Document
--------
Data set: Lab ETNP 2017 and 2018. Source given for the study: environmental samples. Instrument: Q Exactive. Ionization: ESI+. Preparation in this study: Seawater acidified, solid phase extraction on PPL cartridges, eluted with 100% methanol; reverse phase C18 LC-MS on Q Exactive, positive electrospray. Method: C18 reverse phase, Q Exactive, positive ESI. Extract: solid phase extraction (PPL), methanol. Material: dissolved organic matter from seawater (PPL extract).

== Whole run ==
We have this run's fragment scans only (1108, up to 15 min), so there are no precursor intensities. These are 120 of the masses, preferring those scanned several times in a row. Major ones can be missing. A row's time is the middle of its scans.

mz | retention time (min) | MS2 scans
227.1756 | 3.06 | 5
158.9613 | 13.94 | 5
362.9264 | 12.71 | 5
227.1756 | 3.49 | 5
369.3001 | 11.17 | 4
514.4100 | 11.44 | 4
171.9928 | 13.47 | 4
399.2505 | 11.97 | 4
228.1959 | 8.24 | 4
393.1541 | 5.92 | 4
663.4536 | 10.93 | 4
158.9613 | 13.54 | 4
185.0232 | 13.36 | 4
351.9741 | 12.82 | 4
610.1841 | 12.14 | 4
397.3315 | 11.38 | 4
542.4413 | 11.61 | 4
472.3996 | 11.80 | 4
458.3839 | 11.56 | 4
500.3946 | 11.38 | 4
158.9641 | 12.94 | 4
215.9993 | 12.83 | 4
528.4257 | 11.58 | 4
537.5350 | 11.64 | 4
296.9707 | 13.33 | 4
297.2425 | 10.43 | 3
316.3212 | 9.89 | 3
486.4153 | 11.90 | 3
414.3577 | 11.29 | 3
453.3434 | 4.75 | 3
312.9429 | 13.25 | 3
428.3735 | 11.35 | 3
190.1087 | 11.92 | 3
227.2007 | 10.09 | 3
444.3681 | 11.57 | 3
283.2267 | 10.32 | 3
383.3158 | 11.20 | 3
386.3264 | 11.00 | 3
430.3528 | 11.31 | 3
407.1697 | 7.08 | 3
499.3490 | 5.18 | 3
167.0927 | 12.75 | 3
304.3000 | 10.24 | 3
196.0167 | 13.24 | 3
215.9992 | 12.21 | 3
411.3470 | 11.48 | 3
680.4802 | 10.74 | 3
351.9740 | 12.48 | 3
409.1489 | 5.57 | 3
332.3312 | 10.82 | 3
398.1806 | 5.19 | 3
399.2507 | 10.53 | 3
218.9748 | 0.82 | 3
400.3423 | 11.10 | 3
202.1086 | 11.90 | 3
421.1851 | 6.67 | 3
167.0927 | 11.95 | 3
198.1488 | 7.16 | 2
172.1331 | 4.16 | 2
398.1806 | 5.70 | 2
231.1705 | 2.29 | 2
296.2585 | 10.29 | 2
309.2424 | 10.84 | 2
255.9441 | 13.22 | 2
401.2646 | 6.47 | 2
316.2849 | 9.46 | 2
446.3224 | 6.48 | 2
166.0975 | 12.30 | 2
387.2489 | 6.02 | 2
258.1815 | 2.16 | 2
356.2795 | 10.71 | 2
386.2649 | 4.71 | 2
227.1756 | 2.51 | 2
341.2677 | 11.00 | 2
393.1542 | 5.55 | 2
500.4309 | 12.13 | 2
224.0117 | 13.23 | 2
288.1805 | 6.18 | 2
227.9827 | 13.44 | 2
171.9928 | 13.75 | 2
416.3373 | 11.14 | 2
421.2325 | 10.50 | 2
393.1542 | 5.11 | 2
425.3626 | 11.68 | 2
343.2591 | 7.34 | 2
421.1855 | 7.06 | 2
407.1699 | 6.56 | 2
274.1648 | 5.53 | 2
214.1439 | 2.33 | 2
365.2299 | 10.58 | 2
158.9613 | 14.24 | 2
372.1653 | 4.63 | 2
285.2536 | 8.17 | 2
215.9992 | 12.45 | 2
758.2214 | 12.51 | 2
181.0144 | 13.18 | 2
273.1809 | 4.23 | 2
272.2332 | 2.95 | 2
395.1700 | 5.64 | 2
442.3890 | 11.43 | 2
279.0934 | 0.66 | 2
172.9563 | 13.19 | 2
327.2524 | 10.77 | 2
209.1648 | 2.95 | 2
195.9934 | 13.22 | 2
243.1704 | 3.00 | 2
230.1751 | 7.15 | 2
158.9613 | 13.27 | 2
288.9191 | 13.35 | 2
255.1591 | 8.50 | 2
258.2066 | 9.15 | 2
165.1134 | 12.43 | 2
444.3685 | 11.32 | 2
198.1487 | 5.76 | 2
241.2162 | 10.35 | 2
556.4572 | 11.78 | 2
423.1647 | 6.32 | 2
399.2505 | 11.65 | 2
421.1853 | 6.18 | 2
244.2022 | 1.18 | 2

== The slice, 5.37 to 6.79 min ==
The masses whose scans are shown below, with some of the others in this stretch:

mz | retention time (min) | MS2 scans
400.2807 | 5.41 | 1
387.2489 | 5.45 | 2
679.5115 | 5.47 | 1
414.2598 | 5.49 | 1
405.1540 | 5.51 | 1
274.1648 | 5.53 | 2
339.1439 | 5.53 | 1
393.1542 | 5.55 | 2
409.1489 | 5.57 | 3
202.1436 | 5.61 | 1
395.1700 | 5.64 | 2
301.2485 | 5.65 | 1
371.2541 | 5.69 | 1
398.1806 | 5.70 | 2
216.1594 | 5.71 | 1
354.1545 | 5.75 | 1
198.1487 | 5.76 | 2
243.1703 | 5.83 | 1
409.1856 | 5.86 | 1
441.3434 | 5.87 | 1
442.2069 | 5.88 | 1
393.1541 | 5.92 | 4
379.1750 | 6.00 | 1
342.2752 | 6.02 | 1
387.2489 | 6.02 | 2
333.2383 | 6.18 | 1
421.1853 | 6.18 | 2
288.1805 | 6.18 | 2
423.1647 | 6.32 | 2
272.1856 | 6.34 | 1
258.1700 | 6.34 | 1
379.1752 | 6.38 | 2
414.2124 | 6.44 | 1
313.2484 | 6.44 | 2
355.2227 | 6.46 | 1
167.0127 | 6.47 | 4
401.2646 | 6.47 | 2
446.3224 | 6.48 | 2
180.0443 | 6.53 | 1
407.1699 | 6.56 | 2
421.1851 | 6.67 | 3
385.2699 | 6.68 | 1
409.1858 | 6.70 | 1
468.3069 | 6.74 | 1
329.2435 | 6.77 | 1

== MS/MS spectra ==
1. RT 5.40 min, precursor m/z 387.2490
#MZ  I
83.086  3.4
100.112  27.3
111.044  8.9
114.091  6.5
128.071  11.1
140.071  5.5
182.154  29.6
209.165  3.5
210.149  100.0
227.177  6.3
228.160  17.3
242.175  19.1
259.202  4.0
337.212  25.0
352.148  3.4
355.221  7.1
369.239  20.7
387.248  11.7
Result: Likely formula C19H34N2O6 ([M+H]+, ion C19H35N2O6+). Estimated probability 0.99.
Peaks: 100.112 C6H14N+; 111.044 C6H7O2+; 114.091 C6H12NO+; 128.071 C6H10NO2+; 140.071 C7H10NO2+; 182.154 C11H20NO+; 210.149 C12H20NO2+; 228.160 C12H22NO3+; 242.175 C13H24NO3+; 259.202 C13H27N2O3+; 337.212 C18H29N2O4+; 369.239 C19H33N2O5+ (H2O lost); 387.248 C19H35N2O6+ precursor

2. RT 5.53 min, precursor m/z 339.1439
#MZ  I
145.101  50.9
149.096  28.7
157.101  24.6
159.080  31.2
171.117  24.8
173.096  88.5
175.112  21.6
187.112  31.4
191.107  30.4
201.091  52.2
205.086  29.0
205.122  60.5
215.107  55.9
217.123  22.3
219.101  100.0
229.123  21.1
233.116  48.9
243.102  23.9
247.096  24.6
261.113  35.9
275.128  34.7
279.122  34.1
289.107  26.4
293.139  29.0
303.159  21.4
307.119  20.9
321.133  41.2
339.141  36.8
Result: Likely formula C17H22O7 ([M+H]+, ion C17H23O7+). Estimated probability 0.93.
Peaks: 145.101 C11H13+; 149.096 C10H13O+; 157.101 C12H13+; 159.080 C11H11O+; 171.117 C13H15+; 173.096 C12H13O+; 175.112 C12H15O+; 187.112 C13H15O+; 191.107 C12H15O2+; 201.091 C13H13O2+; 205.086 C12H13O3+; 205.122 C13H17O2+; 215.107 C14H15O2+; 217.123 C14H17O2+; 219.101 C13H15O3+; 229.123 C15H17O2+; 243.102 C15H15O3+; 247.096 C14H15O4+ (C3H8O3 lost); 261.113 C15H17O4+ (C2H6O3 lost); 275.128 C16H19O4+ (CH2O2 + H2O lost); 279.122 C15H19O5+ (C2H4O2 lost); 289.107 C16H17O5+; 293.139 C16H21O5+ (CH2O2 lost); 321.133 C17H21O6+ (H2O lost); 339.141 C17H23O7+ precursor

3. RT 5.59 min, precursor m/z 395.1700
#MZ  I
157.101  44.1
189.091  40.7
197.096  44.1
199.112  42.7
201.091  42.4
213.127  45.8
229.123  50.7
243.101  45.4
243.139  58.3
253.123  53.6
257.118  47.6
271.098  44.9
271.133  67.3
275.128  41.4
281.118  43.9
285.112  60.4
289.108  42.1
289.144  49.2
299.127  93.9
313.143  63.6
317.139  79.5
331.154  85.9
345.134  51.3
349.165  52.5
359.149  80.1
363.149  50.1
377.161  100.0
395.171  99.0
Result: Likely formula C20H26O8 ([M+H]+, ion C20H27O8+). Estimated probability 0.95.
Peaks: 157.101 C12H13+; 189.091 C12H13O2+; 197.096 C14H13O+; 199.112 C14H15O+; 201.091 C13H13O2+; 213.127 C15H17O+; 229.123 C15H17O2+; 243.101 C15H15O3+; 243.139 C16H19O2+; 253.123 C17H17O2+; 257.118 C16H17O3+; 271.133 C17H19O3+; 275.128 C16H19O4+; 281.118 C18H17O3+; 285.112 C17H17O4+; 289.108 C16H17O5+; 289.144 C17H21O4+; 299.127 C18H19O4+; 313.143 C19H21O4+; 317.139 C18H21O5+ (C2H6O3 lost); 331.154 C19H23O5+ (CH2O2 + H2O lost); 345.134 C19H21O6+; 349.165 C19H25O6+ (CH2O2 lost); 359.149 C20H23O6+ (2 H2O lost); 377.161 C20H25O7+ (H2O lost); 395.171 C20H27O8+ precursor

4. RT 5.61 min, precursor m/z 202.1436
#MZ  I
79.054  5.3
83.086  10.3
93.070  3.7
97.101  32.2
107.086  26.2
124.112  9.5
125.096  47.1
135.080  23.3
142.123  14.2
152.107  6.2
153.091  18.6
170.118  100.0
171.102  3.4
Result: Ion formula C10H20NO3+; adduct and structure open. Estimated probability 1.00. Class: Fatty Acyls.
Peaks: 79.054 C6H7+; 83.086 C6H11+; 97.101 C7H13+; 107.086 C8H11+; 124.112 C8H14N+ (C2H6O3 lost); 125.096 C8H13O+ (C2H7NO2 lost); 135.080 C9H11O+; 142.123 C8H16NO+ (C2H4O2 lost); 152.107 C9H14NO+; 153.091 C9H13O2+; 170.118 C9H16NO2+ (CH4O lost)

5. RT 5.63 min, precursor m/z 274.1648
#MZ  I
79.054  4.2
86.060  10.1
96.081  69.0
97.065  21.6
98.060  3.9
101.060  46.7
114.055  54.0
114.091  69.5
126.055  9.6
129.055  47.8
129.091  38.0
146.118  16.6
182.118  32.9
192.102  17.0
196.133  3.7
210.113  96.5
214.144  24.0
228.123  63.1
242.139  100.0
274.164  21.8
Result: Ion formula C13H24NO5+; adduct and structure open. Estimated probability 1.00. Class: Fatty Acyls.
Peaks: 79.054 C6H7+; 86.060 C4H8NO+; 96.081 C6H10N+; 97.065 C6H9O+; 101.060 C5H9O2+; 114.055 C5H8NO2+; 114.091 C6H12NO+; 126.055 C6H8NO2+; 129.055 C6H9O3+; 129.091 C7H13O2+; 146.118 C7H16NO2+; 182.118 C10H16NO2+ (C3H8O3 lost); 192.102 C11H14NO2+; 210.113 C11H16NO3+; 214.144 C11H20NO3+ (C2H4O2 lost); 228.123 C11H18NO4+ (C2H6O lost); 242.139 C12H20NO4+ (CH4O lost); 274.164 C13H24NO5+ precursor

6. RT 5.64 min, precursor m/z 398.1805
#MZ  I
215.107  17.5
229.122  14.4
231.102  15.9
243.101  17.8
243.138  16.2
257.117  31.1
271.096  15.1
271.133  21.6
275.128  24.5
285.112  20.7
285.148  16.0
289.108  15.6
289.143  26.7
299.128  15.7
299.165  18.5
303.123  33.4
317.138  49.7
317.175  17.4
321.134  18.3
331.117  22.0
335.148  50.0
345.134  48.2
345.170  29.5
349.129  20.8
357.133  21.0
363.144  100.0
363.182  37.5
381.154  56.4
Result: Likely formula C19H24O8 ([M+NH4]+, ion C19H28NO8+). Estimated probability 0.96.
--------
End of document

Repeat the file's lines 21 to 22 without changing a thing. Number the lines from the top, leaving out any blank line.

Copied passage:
542.4413 | 11.61 | 4
472.3996 | 11.80 | 4